This is a great question I got from a really good lab recently (and is part of another cool method project we're working on for a later post). The question came about because of the fact that I keep leaving recommended QE methods with fixed first mass of 100 as above (please don't pay much attention to that screenshot, I just put that together so I could have a picture).
One day I was running some TMT samples late and went to bed forgetting to set the fixed first mass at 100. I know I'm not the only person who has done that (not calling anybody out...) but...wow... wanna get some crappy quan? That is exactly how you get some crappy quan. The QE cuts off at the 3/16ths rule or whatever and you get good quan for lower m/z ions. You get partial reporter ion quan for some in the middle and no quan for the ions with the higher m/z. To make sure that NEVER happened to me again I began always setting my Fixed First Mass at 100.0 (m/z).
Now, here is the question: Is this bad at all?
On the instrument side, I know that one. Nope! The Q Exactive is the honeybadger of the mass spec world. You tell it to get (as above) 1e5 ions or spend 57ms trying to get those ions. That 1e5 packet of ions (or as much as it can get) goes into the HCD cell, fragments and those get read out. The Orbitrap doesn't take longer to read from 100-1500 than it does to read from 500-1000. That transient (amount of time for the Orbitrap to achieve its mass scan) doesn't change. No problem there.
But this opened a question in my mind. What would it do to the search engines and/or FDR? Would those low mass fragment ions possibly cause us to find lower IDs or hurt us?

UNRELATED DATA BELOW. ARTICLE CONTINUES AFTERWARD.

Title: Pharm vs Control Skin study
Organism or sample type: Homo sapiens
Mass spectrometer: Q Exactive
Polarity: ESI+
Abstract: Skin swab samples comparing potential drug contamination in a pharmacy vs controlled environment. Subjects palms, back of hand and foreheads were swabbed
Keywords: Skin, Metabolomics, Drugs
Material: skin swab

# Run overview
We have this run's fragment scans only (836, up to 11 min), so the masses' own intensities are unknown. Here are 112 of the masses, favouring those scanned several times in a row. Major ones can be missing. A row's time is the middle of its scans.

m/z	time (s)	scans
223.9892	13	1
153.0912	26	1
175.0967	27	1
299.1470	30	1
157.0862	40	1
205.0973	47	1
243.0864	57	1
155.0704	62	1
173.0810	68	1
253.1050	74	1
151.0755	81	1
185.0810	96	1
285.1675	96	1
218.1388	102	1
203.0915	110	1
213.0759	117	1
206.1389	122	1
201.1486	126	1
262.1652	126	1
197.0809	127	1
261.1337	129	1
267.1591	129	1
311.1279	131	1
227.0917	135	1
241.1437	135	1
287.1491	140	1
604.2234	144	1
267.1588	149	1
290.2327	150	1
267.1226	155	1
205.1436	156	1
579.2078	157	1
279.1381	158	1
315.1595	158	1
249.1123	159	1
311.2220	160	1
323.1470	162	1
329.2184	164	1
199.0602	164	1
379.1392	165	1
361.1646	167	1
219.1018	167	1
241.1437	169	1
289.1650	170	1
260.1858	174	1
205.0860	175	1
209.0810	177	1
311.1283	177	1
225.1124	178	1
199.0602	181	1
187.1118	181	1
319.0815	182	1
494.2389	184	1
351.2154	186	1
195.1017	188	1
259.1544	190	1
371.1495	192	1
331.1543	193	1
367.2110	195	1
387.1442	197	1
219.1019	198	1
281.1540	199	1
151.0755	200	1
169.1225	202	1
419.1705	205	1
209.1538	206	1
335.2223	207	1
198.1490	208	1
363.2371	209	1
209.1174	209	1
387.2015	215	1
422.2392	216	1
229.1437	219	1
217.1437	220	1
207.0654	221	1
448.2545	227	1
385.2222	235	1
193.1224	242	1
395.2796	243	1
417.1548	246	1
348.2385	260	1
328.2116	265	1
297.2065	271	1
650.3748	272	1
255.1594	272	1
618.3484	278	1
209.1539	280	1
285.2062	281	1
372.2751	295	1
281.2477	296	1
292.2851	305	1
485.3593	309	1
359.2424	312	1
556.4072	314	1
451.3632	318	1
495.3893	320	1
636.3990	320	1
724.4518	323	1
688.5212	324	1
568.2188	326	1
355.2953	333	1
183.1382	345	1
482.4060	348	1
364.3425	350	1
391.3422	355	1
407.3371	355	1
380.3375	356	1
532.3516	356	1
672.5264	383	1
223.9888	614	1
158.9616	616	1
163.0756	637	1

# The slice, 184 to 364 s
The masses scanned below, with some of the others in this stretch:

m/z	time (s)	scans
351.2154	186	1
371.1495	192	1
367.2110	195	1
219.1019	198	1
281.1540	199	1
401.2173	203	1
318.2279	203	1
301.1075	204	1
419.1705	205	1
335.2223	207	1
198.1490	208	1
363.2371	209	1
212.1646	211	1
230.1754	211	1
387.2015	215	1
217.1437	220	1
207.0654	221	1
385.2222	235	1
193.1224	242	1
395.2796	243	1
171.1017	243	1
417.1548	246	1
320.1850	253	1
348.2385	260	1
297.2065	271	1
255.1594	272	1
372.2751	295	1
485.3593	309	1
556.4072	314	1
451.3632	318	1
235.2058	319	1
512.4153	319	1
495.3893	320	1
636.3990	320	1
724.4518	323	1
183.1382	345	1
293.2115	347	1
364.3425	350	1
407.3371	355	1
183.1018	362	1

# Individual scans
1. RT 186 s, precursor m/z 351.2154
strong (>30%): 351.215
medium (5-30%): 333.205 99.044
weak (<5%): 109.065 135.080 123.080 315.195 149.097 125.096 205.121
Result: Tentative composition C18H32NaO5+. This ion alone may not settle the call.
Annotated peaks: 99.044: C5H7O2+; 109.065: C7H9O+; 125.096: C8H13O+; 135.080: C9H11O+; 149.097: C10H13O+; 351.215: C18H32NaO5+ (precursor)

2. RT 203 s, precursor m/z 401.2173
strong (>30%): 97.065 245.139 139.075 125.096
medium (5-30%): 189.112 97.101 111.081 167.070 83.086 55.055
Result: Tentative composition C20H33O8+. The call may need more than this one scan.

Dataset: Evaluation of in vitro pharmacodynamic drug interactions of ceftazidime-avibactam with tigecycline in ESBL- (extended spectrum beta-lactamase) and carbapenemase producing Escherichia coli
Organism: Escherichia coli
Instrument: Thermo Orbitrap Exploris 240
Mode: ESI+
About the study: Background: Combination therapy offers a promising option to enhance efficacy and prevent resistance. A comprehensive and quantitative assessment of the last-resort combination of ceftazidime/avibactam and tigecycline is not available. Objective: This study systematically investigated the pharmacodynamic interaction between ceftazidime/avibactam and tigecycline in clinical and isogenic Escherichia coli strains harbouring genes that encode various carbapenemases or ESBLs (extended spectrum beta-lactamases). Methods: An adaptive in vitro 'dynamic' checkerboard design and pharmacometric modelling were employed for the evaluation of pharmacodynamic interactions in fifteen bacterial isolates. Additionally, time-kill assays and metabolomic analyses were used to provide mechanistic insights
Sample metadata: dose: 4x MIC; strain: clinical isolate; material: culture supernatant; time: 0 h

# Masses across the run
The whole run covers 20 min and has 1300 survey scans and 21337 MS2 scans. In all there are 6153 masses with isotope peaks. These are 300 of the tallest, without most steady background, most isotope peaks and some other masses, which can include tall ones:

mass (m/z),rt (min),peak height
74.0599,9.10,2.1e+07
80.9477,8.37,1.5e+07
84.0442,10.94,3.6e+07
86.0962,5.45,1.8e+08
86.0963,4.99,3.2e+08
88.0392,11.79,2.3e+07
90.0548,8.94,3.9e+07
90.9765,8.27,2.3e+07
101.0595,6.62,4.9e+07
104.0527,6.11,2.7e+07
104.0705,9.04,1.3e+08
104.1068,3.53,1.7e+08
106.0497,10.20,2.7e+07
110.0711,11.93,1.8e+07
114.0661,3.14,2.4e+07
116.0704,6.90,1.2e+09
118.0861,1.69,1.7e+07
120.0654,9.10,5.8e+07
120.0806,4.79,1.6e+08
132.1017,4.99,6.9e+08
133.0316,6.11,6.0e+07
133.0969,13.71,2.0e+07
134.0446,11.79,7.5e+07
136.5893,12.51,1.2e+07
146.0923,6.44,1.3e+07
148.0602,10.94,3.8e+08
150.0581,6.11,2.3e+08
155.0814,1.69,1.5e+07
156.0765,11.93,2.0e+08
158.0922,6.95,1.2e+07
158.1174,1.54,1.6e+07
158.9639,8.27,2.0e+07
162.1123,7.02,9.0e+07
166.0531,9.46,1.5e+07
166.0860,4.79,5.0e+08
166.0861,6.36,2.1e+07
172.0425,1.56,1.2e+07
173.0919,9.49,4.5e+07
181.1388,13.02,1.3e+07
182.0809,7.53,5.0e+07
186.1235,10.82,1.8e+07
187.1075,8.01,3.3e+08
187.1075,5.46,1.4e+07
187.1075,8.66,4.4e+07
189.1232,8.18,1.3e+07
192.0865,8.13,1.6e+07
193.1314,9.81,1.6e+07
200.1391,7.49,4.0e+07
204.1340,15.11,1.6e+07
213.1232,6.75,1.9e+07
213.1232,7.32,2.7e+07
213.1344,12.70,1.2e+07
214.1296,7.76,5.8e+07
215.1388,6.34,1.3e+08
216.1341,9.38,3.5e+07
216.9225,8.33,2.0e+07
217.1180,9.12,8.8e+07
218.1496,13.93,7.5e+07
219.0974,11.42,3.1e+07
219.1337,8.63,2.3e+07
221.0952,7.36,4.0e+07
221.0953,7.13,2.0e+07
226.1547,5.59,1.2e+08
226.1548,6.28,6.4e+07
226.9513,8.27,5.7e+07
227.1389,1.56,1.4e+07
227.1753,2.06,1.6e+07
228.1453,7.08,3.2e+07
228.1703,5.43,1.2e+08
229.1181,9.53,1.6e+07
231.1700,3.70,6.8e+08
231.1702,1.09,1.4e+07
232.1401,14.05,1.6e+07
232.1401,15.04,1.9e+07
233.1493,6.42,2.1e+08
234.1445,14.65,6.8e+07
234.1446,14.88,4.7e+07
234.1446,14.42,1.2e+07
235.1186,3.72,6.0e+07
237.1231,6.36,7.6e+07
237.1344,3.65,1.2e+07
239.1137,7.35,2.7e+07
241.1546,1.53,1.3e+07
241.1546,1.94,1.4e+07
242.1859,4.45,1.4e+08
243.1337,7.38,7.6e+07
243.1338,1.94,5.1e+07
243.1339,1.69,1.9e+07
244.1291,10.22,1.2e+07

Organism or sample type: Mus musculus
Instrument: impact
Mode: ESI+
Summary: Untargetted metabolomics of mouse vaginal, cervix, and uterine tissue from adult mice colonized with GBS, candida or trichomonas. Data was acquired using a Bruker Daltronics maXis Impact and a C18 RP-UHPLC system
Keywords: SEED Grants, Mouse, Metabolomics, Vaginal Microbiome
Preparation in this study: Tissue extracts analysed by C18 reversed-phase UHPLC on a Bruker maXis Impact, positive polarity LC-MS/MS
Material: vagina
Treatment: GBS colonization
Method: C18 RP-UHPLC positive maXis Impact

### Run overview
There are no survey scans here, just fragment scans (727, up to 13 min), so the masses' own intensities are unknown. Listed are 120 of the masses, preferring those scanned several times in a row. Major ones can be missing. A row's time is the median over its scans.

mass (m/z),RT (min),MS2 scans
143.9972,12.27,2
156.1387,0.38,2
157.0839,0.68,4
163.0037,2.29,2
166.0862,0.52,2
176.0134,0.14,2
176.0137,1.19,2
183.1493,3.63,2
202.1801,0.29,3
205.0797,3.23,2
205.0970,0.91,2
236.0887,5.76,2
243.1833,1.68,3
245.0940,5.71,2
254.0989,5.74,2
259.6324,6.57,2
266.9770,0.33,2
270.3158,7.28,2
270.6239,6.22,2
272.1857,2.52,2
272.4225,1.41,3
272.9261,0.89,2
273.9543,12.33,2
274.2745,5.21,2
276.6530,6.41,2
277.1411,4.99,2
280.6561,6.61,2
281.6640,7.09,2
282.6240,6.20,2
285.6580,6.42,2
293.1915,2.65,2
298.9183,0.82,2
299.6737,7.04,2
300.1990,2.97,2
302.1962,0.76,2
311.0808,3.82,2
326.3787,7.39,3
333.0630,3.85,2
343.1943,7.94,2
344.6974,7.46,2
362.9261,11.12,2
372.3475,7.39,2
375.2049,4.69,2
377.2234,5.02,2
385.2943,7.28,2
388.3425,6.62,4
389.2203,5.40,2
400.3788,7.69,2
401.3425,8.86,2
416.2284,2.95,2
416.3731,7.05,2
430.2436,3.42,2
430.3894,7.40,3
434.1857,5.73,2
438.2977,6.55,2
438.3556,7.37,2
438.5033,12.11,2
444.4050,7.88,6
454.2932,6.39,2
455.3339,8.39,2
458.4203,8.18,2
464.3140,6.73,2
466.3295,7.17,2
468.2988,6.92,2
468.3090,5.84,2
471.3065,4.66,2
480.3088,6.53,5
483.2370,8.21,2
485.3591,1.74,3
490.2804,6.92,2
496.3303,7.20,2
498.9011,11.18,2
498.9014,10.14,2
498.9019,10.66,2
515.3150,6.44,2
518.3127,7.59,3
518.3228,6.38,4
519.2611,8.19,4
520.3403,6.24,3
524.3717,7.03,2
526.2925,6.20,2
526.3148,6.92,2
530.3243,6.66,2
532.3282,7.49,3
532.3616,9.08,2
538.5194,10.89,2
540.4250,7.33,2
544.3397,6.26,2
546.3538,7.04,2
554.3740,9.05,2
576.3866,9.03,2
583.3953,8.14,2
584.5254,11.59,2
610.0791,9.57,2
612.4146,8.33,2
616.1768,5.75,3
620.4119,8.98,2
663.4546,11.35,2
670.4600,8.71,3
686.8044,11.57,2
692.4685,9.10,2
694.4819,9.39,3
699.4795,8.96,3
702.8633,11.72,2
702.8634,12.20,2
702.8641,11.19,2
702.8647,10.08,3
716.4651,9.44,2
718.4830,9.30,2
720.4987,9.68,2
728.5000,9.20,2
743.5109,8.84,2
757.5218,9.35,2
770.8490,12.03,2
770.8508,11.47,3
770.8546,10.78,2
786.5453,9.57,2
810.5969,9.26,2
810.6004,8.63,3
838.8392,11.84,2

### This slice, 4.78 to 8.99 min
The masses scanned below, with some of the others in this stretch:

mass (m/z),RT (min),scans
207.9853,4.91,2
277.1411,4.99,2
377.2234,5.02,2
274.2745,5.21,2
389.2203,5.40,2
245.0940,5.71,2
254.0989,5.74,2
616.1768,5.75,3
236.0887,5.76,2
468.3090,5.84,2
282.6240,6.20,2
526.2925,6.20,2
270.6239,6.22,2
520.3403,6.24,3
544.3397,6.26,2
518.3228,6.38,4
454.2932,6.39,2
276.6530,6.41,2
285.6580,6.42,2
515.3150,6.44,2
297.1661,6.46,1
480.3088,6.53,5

That I didn't know. Fortunately, some of the biggest names in this awesome field are super cool people. So I sent some emails!
Jimmy Eng (who just, you know, wrote Sequest and Comet!!!) said:
"There's no direct penalty for acquiring signal in the lower mass range. If there are real MS/MS fragment signals down there then that should only help.
However, if the search engine doesn't take into account peaks like immonium ion peaks then those do end up being just more noise peaks. So that could be ever so slightly detrimental to a tool like SEQUEST where the cross correlation scores might be a bit lower because of the inclusion of noise peaks.
At the end of the day, I would suggest that your user go ahead and acquire signal down there (100 m/z or wherever) and not worry about search scores or FDR. The impact, if there are any would be minimal and you would have some minimal benefit and some minimal detriment. It shouldn't have any real impact on FDR analysis since every spectrum would be affected the same way (both the target IDs and the decoy IDs)."
And Dr. Darryl Pappin (uummm...you know...maybe wrote Mascot and maybe invented iTRAQ!!!) seconded that low mass fragment ions aren't a problem for the super secret Mascot algorithm either.
TL/DR: Go ahead an acquire the low mass fragment ions! And the people in this field are awesome.
Thanks to Dr. Bill Breuer for starting this conversation out of the other project we've been banging around.